Archive for the ‘Technology’ Category

Visualizing SPDY vs HTTP

Monday, August 20th, 2012

When we were developing SPDY, we wanted to know if SPDY was always faster or just sometimes faster than HTTP. The following chart is what convinced us that SPDY is indeed almost always faster. I didn’t publish this at that time because I didn’t like looking at web performance as a single number. “Is it faster” includes many variables, such as the network simulated (bandwidth & latency), the packet loss rate, the content chosen, and the measurement (total PLT, first PLT, second PLT, or time-to-first-render). You’d really want a whole stack of these charts, rather than just a single combination.

What I like about this chart is how easy it is to compare two protocols. If the two protocols are identical in performance, all points would be on the midline (red). If one protocol is slower, then the points will fall closer to that axis.

SPDY vs HTTP PLT

Notes about this test:

  • Used a static copy of the Alexa Top-300 websites (excluded porn sites), full content, unchanged
  • Simulated 2Mbps download, 386Kbps upload, 100ms RTT, 0% packet loss
  • No SSL
  • The average speedup was ~40% on this test
  • This test predates CWND changes in the kernel
  • Server was linux, client was chrome on Windows 7

Followup to “Not as SPDY as You Thought”

Sunday, June 24th, 2012

In the last couple of weeks many people have asked me to comment on guypo’s benchmark blog post, “Not as SPDY as You Thought”.  Guy shared the post with me before he posted it.  Overall, I disagree with his title, but I don’t disagree with his results much, so I haven’t felt pressed to comment.  He tested something that nobody else has tested, and after reviewing his methodology, it’s mostly fine. Some suggestions have been made for improvement, which he was very open to, and we’ll likely see additional test results coming soon.  But his results are not contrary to Google’s or my own results; they’re just a different test.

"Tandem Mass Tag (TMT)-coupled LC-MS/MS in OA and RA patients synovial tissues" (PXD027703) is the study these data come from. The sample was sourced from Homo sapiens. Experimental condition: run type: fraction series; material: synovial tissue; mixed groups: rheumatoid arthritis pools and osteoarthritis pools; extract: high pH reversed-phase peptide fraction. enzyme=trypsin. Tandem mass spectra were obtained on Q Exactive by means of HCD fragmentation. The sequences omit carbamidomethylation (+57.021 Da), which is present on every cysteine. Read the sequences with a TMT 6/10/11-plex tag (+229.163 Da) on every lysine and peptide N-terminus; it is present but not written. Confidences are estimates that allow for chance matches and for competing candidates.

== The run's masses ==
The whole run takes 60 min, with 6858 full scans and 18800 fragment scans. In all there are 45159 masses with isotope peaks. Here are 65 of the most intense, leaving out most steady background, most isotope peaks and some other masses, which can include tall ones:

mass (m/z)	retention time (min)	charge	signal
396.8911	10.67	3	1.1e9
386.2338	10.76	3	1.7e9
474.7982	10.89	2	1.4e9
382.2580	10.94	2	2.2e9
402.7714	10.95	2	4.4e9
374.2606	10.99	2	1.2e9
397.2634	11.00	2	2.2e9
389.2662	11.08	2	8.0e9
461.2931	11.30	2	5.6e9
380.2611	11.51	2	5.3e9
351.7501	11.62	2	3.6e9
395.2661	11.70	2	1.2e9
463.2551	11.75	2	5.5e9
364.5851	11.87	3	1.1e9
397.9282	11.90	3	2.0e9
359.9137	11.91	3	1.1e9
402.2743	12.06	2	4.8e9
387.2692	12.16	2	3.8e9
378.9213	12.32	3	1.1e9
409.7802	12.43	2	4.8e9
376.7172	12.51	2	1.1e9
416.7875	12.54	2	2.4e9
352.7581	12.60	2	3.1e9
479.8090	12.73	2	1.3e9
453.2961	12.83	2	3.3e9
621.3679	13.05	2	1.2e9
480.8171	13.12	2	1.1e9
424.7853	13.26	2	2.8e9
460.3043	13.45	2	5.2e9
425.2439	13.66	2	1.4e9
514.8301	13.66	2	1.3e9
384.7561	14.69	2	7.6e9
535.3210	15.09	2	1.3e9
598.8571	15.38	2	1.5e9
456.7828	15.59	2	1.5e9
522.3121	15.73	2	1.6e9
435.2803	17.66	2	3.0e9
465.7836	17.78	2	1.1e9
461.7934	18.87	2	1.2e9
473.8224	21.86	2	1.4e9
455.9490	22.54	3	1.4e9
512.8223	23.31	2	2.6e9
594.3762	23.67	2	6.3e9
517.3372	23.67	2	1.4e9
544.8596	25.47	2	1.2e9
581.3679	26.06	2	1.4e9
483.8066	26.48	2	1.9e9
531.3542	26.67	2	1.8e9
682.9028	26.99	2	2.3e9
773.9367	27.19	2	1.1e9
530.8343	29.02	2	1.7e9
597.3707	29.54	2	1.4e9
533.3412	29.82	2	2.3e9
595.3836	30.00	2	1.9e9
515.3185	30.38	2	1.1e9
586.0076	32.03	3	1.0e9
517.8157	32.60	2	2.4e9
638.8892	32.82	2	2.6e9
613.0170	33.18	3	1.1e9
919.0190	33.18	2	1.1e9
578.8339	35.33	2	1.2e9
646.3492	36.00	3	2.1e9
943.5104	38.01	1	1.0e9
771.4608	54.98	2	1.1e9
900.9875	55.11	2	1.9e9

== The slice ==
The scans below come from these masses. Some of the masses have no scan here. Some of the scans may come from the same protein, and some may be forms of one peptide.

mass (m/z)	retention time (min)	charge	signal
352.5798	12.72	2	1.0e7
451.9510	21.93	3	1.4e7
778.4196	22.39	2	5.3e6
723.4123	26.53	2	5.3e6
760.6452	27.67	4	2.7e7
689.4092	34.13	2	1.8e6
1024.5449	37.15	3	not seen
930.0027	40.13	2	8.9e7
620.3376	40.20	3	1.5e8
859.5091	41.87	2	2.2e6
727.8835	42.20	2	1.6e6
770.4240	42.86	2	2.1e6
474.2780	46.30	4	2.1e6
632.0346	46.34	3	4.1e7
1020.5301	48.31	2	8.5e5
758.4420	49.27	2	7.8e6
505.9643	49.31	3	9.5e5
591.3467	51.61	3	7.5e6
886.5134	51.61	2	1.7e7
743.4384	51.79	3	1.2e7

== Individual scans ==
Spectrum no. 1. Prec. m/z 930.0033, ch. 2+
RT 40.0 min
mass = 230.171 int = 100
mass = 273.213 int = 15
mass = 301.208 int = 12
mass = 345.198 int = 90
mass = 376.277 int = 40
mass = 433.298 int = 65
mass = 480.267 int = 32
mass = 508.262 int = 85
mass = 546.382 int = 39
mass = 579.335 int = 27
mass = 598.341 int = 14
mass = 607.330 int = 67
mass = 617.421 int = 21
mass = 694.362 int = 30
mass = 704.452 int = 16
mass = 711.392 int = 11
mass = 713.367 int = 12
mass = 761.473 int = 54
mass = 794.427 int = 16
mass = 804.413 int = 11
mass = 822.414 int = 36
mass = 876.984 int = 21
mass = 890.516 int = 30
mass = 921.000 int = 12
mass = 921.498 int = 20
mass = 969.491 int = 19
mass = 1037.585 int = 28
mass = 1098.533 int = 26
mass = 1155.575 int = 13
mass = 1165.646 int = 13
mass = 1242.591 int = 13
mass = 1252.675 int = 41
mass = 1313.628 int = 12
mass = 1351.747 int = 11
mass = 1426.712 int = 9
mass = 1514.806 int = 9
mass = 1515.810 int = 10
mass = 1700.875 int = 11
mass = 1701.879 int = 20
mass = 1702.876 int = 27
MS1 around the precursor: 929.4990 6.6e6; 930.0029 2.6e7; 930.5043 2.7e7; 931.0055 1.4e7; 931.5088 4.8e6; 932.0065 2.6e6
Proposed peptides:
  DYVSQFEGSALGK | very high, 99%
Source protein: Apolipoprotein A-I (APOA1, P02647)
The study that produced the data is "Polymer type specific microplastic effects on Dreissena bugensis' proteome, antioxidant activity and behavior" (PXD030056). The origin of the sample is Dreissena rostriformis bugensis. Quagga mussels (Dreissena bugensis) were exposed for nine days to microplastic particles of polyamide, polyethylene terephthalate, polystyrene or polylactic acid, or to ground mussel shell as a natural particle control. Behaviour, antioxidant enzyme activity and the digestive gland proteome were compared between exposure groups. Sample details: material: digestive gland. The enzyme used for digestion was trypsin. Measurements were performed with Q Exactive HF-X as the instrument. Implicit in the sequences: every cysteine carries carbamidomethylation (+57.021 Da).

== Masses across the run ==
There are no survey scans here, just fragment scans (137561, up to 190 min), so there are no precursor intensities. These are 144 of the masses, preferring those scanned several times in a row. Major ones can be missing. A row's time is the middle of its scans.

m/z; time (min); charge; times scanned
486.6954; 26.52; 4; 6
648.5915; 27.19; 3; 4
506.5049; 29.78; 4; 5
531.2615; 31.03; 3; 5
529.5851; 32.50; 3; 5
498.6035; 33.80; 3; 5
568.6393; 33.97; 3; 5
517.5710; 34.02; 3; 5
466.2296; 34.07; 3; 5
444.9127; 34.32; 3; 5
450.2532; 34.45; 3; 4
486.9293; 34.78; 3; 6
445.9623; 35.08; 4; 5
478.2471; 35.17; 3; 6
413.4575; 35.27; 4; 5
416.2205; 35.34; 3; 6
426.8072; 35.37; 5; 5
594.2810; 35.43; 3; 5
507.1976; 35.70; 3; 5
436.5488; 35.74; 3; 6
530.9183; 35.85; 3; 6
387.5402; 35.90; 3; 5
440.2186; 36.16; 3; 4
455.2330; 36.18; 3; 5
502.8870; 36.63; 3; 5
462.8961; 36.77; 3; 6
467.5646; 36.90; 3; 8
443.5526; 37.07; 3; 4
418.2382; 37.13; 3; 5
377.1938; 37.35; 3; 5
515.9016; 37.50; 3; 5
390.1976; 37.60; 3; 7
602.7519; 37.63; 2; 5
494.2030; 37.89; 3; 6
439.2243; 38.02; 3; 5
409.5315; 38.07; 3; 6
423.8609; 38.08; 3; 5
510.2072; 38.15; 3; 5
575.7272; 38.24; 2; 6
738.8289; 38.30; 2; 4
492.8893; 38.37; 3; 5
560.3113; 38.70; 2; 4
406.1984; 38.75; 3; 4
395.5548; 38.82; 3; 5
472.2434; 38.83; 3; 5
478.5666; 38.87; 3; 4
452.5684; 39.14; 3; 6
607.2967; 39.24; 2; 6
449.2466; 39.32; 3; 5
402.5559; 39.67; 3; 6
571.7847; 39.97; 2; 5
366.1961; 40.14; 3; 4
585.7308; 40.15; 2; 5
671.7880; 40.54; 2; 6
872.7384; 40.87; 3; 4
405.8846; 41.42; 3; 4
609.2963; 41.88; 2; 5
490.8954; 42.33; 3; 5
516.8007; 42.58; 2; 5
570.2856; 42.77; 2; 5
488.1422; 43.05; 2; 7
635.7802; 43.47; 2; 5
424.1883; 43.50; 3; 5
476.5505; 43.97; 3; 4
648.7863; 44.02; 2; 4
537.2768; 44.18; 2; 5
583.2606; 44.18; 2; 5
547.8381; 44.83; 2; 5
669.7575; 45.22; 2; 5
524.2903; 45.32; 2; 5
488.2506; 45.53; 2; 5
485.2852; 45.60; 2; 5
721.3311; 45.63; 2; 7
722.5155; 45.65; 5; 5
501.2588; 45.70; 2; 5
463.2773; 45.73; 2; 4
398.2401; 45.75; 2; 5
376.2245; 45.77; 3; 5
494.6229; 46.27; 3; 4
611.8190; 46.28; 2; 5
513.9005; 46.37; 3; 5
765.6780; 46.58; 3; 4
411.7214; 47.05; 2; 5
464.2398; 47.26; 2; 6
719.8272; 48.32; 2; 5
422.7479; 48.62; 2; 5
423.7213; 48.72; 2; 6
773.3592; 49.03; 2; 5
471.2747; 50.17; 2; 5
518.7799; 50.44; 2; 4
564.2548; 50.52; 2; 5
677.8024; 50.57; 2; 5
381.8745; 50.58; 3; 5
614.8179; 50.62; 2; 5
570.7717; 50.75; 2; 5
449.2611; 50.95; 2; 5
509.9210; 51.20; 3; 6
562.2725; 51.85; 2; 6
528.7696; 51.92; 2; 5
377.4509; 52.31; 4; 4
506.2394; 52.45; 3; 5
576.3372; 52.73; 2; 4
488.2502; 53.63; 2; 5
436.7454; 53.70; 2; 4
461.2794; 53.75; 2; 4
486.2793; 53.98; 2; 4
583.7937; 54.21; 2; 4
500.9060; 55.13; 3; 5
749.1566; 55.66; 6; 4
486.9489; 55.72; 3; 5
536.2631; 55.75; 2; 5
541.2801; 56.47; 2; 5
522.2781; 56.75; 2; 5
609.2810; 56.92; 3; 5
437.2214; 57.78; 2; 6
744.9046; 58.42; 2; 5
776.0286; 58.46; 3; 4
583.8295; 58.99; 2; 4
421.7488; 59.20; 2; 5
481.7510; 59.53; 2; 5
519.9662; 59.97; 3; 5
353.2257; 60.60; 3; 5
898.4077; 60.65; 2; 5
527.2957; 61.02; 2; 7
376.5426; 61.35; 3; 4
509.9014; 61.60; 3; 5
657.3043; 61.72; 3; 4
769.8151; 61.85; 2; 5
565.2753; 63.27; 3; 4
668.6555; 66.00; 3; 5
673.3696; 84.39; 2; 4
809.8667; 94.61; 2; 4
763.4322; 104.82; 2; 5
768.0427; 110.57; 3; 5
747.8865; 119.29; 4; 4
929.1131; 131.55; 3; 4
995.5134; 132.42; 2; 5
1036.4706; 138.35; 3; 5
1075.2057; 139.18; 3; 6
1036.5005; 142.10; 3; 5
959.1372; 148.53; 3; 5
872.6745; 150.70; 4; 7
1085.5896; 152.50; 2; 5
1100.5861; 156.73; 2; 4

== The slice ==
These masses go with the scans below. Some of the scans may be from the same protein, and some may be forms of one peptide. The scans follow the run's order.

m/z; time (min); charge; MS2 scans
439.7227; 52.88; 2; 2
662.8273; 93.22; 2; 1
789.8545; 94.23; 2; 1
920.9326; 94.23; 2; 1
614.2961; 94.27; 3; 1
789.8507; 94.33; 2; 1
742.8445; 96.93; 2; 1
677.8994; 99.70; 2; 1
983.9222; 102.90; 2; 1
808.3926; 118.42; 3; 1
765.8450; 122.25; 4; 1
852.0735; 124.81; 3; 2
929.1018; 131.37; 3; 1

The reason his results aren’t contradictory is because Guy’s test doesn’t test SPDY page loads.  Guy tested partial SPDY page loads, not full SPDY page loads.  More specifically, he tested this case:  if you upgrade your primary domain, but few of your other domains, your CDN, etc, how does SPDY perform?  This is a perfectly valid case to test – especially when sites may take an incremental approach to upgrading.  And I’m not surprised at all that if you only upgrade half your page to SPDY, that the results are not as good as if you upgrade all of your page to SPDY.

In the report, Guy breaks out domains into “1st party domains” and “3rd party domains”.  He argues that since you don’t have control over the 3rd party content servers, it may not get SPDY-ized, and therefore his test is valid.  Ok – thats a good point.  But how do we define “3rd party”?  I consider “1st party” to be any content which you, as the site owner have control to change directly.  So if you load your main content from www.google.com and your images from images.google.com, those are both 1st party domains.  Unfortunately, Guy’s classifier did not classify them this way.

To understand what I mean, lets take a look at the domains used on a few sample pages and how his test loaded resources from them.  I simply picked three from his test results.   Every page tested is different, but the patterns below are common to many of the top websites.

www.cnn.com

www.ebay.com

www.yahoo.com

Domains Used

www.cnn.com

icompass.insighexpressai.com

z.cdn.turner.com

i.cdn.turner.com

www.facebook.com

ad.insightexpressai.com

s-static.ak.fbcdn.com

svcs.cnn.com

gdyn.cnn.com

s-external.ak.fbcdn.com

www.ebay.com

ir.ebaystatic.com

i.ebayimg.com

q.ebaystatic.com

p.ebaystatic.com

thumbs4.ebaystatic.com

rover.ebay.com

srx.main.ebayrtm.com

rtm.ebaystatic.com

ad.doubleclick.net

pics.ebaystatic.com

s0.2mdn.net

www.yahoo.com

l.yimg.com

us.bc.yahoo.com

v4test.yahoo.com

v4test2.yahoo.com

v4test3.yahoo.com

dstest.yahoo.com

dstest2.yahoo.com

dstest3yahoo.com

ad.doubleclick.net

SPDY domains

1

1

1

Non SPDY domains

9

11

9

Resources fetched over SPDY

40

20

48

Resources fetched over HTTP

46

37

26

“1st party” resources that could have been SPDY but were NOT in Guy’s test

31

34

24

I hope you can now see why I don’t discredit Guy’s test results.  On these pages, 25-50% of the 1st party controlled resources which could have been loaded over SPDY weren’t loaded over SPDY at all. If you only partially use SPDY, you only get partial results. This is okay to me.

Nobody should think I’m discrediting Guy’s work here.  He’s done a great job with great vigor, and it takes an incredible amount of time to do these tests.  He’s planning to do more tests, and I’m very thankful that he is doing this and that Akamai is letting him do so.

In the next wave of tests, I expect we’ll see that SPDY benefits are increased.  Keep in mind that your average site isn’t going to see the 2x speed boost.   The overall benefit of SPDY is conditional on many factors, and websites today have not yet been tuned for SPDY.  Most sites will see benefits in the 5-20% range (like Google did).   A few will see 50% better.  A few will see worse.  Everyone will benefit from new optimization possibilities, less complex websites, and a more network and mobile friendly protocol. More testing like Guy’s is the key to a better HTTP/2.0.